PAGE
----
Ellison took in the smallest man, the youngest of them all. Not physically - the growth of beard on his face was more than enough evidence of his manhood - but mentally, spiritually. Something about the way he moved, a certain look in his face spoke of an innocence taken, but not entirely lost. Jim felt that he could stand there forever, watching the casual grace of the young man as he shifted through the mass of people. Soft brown hair, long and unkempt after too long fighting hidden battles, powdered with dirt and dust, mortar from destroyed buildings. The oversized shirt, looking like it had been stolen from a dead nazi, dangling over pants cut too long and hacked off with a dull knife.
The simple leather band on one wrist caught his eye and he followed it, eyes tracking the movement as the attached hand pushed back a heavy mop of hair. For one moment, he was caught on the jagged scar marring the solid features on one side, then his eyes were torn away by their own volition, oddly hungry for more, skittering up and around to lock with the other man's incredible blue eyes.
A wealth of wisdom resided in those sombre depths, the portals to the soul. Sorrow too, and an unendurable weariness, tired of killing, tired of death, a spirit longing for peace and love, and an ending to all the madness going on around them.
Jim reached out and ran a hand down the side of the other man's face, reaching out as if to brush some dirt aside, hand movement changing mid-air, cupping the strong jaw in his hand, brushing the tips of his fingers across the softly bristled cheek. The young man leaned into the caress, ignoring the sharp intake of breath from the dark-haired woman behind him, turning his head to brush the full lips against Ellison's palm.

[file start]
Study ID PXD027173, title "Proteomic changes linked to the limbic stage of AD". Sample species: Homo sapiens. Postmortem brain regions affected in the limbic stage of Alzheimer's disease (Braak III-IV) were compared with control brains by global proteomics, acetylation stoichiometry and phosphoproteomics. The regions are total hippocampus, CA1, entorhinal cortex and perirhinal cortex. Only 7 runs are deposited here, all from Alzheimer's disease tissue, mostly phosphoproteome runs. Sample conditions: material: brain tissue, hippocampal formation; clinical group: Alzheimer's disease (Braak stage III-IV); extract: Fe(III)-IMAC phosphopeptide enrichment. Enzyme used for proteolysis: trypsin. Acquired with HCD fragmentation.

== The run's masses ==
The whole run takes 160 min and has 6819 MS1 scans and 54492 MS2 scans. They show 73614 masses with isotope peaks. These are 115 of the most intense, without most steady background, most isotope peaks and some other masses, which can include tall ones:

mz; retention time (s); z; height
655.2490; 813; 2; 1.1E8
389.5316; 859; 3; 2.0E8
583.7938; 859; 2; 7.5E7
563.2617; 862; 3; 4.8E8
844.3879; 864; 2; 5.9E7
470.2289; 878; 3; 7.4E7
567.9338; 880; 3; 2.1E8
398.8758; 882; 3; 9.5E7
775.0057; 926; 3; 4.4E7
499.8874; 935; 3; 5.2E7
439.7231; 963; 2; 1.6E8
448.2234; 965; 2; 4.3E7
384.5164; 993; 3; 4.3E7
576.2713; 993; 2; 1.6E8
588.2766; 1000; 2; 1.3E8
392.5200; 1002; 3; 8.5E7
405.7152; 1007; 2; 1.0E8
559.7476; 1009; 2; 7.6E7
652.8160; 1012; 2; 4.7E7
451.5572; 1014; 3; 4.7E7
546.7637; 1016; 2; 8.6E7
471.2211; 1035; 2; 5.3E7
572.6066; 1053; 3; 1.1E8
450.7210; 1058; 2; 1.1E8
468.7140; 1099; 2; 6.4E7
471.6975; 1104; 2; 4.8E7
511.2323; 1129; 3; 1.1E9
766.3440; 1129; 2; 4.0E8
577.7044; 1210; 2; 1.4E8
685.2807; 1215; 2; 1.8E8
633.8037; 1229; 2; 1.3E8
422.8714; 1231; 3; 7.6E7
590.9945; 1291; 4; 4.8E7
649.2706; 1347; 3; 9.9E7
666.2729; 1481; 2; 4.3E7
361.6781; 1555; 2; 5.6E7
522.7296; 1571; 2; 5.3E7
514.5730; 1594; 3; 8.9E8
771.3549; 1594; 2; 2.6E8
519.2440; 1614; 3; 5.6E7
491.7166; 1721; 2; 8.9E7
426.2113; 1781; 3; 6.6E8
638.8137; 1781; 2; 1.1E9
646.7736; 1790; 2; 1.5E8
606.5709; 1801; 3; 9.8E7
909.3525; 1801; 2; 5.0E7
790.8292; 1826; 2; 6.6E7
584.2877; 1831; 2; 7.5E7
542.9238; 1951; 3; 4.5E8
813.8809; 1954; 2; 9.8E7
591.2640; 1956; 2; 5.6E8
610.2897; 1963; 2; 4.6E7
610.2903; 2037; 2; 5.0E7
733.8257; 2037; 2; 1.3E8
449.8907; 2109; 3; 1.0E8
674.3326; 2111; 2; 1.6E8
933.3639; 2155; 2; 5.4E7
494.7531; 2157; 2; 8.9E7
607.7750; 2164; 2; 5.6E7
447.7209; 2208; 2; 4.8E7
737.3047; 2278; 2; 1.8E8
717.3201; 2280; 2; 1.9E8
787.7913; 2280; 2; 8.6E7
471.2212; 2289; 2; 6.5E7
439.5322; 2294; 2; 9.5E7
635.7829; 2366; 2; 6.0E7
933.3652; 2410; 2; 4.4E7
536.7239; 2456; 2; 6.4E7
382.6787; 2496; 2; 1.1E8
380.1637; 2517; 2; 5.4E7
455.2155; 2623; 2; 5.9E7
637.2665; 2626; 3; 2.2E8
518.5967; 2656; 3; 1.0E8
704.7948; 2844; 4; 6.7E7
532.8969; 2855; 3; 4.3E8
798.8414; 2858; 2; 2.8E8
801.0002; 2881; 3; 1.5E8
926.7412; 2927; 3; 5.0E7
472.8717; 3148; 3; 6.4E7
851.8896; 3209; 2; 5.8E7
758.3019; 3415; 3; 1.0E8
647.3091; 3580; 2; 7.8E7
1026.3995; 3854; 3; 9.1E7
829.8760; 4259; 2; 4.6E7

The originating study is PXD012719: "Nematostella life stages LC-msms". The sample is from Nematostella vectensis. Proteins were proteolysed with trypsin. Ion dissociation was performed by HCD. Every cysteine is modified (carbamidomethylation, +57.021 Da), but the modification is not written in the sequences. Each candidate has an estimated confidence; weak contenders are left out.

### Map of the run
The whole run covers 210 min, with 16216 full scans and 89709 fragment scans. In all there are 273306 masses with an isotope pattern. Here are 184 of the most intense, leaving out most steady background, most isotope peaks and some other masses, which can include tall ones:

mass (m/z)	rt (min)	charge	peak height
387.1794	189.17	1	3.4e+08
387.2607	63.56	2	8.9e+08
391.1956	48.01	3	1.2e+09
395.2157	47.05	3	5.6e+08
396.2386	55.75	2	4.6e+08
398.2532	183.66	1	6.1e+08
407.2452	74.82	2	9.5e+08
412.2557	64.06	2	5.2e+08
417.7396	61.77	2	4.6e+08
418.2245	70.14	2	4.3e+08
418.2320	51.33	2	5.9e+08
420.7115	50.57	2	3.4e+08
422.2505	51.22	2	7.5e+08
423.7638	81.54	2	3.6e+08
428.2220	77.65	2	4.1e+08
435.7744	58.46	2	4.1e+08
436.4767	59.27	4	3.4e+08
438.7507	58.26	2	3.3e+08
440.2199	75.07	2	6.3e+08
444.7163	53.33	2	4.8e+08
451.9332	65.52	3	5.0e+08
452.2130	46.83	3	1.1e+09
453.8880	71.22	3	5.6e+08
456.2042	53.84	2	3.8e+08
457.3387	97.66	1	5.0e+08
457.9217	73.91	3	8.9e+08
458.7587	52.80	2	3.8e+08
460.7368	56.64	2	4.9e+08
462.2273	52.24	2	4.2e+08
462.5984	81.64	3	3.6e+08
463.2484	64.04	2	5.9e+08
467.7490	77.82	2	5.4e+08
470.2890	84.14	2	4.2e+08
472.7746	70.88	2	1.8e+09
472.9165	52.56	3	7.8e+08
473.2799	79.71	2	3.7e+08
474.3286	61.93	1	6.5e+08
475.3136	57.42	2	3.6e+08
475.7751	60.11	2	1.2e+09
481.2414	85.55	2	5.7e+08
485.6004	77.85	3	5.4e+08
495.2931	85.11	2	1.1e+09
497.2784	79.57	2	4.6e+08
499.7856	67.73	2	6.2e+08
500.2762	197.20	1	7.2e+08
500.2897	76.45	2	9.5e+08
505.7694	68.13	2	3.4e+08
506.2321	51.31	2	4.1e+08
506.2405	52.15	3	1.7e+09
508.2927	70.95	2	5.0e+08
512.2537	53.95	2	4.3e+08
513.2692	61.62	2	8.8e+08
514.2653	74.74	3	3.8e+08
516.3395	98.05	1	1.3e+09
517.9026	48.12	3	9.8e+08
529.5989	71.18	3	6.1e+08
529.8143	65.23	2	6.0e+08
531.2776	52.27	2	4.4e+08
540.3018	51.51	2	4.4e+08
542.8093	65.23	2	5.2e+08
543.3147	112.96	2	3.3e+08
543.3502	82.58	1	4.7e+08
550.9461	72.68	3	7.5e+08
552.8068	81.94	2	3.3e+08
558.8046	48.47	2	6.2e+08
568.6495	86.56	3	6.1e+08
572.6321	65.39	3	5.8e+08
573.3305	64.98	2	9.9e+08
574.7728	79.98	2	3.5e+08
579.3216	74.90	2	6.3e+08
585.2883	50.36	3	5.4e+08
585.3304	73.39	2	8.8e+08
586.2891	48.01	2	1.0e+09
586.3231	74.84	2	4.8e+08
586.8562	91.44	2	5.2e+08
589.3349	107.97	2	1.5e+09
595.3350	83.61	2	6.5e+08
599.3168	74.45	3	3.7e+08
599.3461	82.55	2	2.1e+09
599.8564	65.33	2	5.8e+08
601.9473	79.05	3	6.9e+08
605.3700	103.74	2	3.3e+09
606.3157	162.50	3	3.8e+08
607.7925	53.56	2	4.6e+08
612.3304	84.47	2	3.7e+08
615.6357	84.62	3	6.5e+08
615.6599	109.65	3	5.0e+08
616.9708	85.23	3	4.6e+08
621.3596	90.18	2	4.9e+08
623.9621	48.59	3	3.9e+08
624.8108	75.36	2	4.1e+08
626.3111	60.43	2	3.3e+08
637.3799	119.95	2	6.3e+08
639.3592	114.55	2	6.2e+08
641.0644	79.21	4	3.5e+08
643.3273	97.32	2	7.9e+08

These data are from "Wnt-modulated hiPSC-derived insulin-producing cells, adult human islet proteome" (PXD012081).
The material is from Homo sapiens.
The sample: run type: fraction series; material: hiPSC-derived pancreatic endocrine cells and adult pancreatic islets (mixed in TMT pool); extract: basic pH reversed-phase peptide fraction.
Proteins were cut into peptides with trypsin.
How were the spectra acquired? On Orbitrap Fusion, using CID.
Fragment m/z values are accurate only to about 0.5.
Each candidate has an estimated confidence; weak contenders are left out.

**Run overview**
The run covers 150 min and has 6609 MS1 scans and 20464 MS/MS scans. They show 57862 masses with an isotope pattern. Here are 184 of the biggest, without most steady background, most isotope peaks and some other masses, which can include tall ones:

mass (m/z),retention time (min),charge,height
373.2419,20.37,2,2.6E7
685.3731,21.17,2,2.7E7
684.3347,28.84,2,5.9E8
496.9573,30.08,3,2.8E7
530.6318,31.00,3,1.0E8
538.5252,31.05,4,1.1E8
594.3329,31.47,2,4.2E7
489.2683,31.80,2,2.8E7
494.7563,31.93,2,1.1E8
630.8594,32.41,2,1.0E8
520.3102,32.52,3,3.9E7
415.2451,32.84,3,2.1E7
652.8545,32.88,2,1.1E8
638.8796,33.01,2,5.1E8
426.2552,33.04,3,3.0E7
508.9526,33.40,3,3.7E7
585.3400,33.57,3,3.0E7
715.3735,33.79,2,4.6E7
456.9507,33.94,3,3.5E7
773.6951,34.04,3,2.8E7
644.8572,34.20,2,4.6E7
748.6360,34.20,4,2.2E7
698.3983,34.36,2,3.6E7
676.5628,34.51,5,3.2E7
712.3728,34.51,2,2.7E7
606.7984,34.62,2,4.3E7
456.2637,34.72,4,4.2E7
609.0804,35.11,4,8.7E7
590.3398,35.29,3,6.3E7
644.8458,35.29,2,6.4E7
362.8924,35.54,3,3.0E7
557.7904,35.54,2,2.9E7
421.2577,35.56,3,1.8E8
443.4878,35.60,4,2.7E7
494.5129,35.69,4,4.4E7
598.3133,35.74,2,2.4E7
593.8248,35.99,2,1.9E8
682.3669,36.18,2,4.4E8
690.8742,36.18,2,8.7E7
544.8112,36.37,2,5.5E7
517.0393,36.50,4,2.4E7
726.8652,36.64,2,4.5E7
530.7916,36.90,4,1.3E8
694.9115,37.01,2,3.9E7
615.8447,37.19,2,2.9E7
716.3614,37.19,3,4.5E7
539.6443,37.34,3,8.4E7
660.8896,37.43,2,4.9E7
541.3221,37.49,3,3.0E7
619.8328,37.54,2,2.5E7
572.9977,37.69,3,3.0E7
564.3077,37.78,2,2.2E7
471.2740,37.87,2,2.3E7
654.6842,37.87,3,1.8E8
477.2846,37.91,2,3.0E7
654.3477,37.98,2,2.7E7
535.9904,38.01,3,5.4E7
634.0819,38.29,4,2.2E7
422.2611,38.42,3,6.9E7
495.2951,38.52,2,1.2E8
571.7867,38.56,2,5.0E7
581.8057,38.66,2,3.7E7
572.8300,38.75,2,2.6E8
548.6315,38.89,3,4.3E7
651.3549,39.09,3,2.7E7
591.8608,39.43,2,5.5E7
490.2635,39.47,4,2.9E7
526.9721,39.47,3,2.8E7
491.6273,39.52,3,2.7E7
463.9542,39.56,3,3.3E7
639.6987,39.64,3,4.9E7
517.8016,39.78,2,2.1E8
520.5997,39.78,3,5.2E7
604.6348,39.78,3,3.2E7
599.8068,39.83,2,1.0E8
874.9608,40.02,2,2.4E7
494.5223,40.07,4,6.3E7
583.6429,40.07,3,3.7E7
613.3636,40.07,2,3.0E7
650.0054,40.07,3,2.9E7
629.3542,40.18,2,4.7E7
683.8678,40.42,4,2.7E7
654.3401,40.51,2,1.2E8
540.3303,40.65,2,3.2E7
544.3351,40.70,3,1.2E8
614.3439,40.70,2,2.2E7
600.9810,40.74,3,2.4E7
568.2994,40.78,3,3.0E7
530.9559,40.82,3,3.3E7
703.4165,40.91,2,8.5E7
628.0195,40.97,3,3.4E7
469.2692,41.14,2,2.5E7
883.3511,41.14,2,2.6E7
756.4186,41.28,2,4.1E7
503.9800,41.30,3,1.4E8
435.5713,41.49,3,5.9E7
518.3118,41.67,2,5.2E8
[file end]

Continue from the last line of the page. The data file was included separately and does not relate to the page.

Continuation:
And it happened. A thrill, a tingle, completion, coming together, like the final lost piece of the jigsaw puzzle slotting into place, each knew they had suddenly found the other half.
But, like the fool Caroline had always claimed he was, Jim let his hand fall away from the soft skin and stepped back, passing the moment by, trying not to notice the sudden flash of - of what? Longing? Desire? Disappointment? Sorrow? - that crossed the smaller man's face.
Someone slapped Jim heartily on the back and he stumbled a little, gritting his teeth at the coarse laughter at his expense. He resisted the urge to pound the slapper into the dirt. James Ellison was no man's fool.
Remembering his briefing, he forced himself to unwind a little. These were people living on the edge, sometimes past it. They had a hard life, and they relished the few moments of living they did have. It was of no use holding a grudge against someone who might save your life the next minute, then be dead tomorrow.
He talked to each one, got to know their assumed identities, never the real ones, each face and name revealing a group of men and women intricately bound by fate into a single, solid unit.
The leader, Simon Banks, a big black man who moved like a dancer, a scholar in a previous life, a man of peace who had swapped his books for guns and bombs in the name of freedom.
Brian Rafe, SOE, sent behind the lines like Jim to meet up with the resistance, wreak sabotage and generally hinder the enemy wherever he could. Jim shook his hand firmly, one professional to another, equal ranks, equal purposes. Different countries, but working for the same purpose to protect the Allied Nations. Rafe's soft accent smacked of somewhere other than England, and it took Jim a while to place the South African tones. He wondered at the insanity of the war, that had this man in France, instead of fighting Rommel in the African campaign.
Megan Conner, an Australian nurse stationed in France, who decided to risk her life in the fight against the travesty staining Europe rather than return to her safe, peaceful home. Jim found her one of the more intriguing of the group, her hair tossed carelessly over her shoulder as she grinned broadly and jammed out a bruised hand for him to shake. A real woman, unlike the prissy facades all too common at home or England, her down to earth honesty was a welcome respite.
Henri Brown, musician in a jazz group, another who decided to stay and fight, rather than turn tail and run. Ironically becoming the only survivor, as the rest of his band were killed when their plane was shot down attempting to escape Vichy airspace.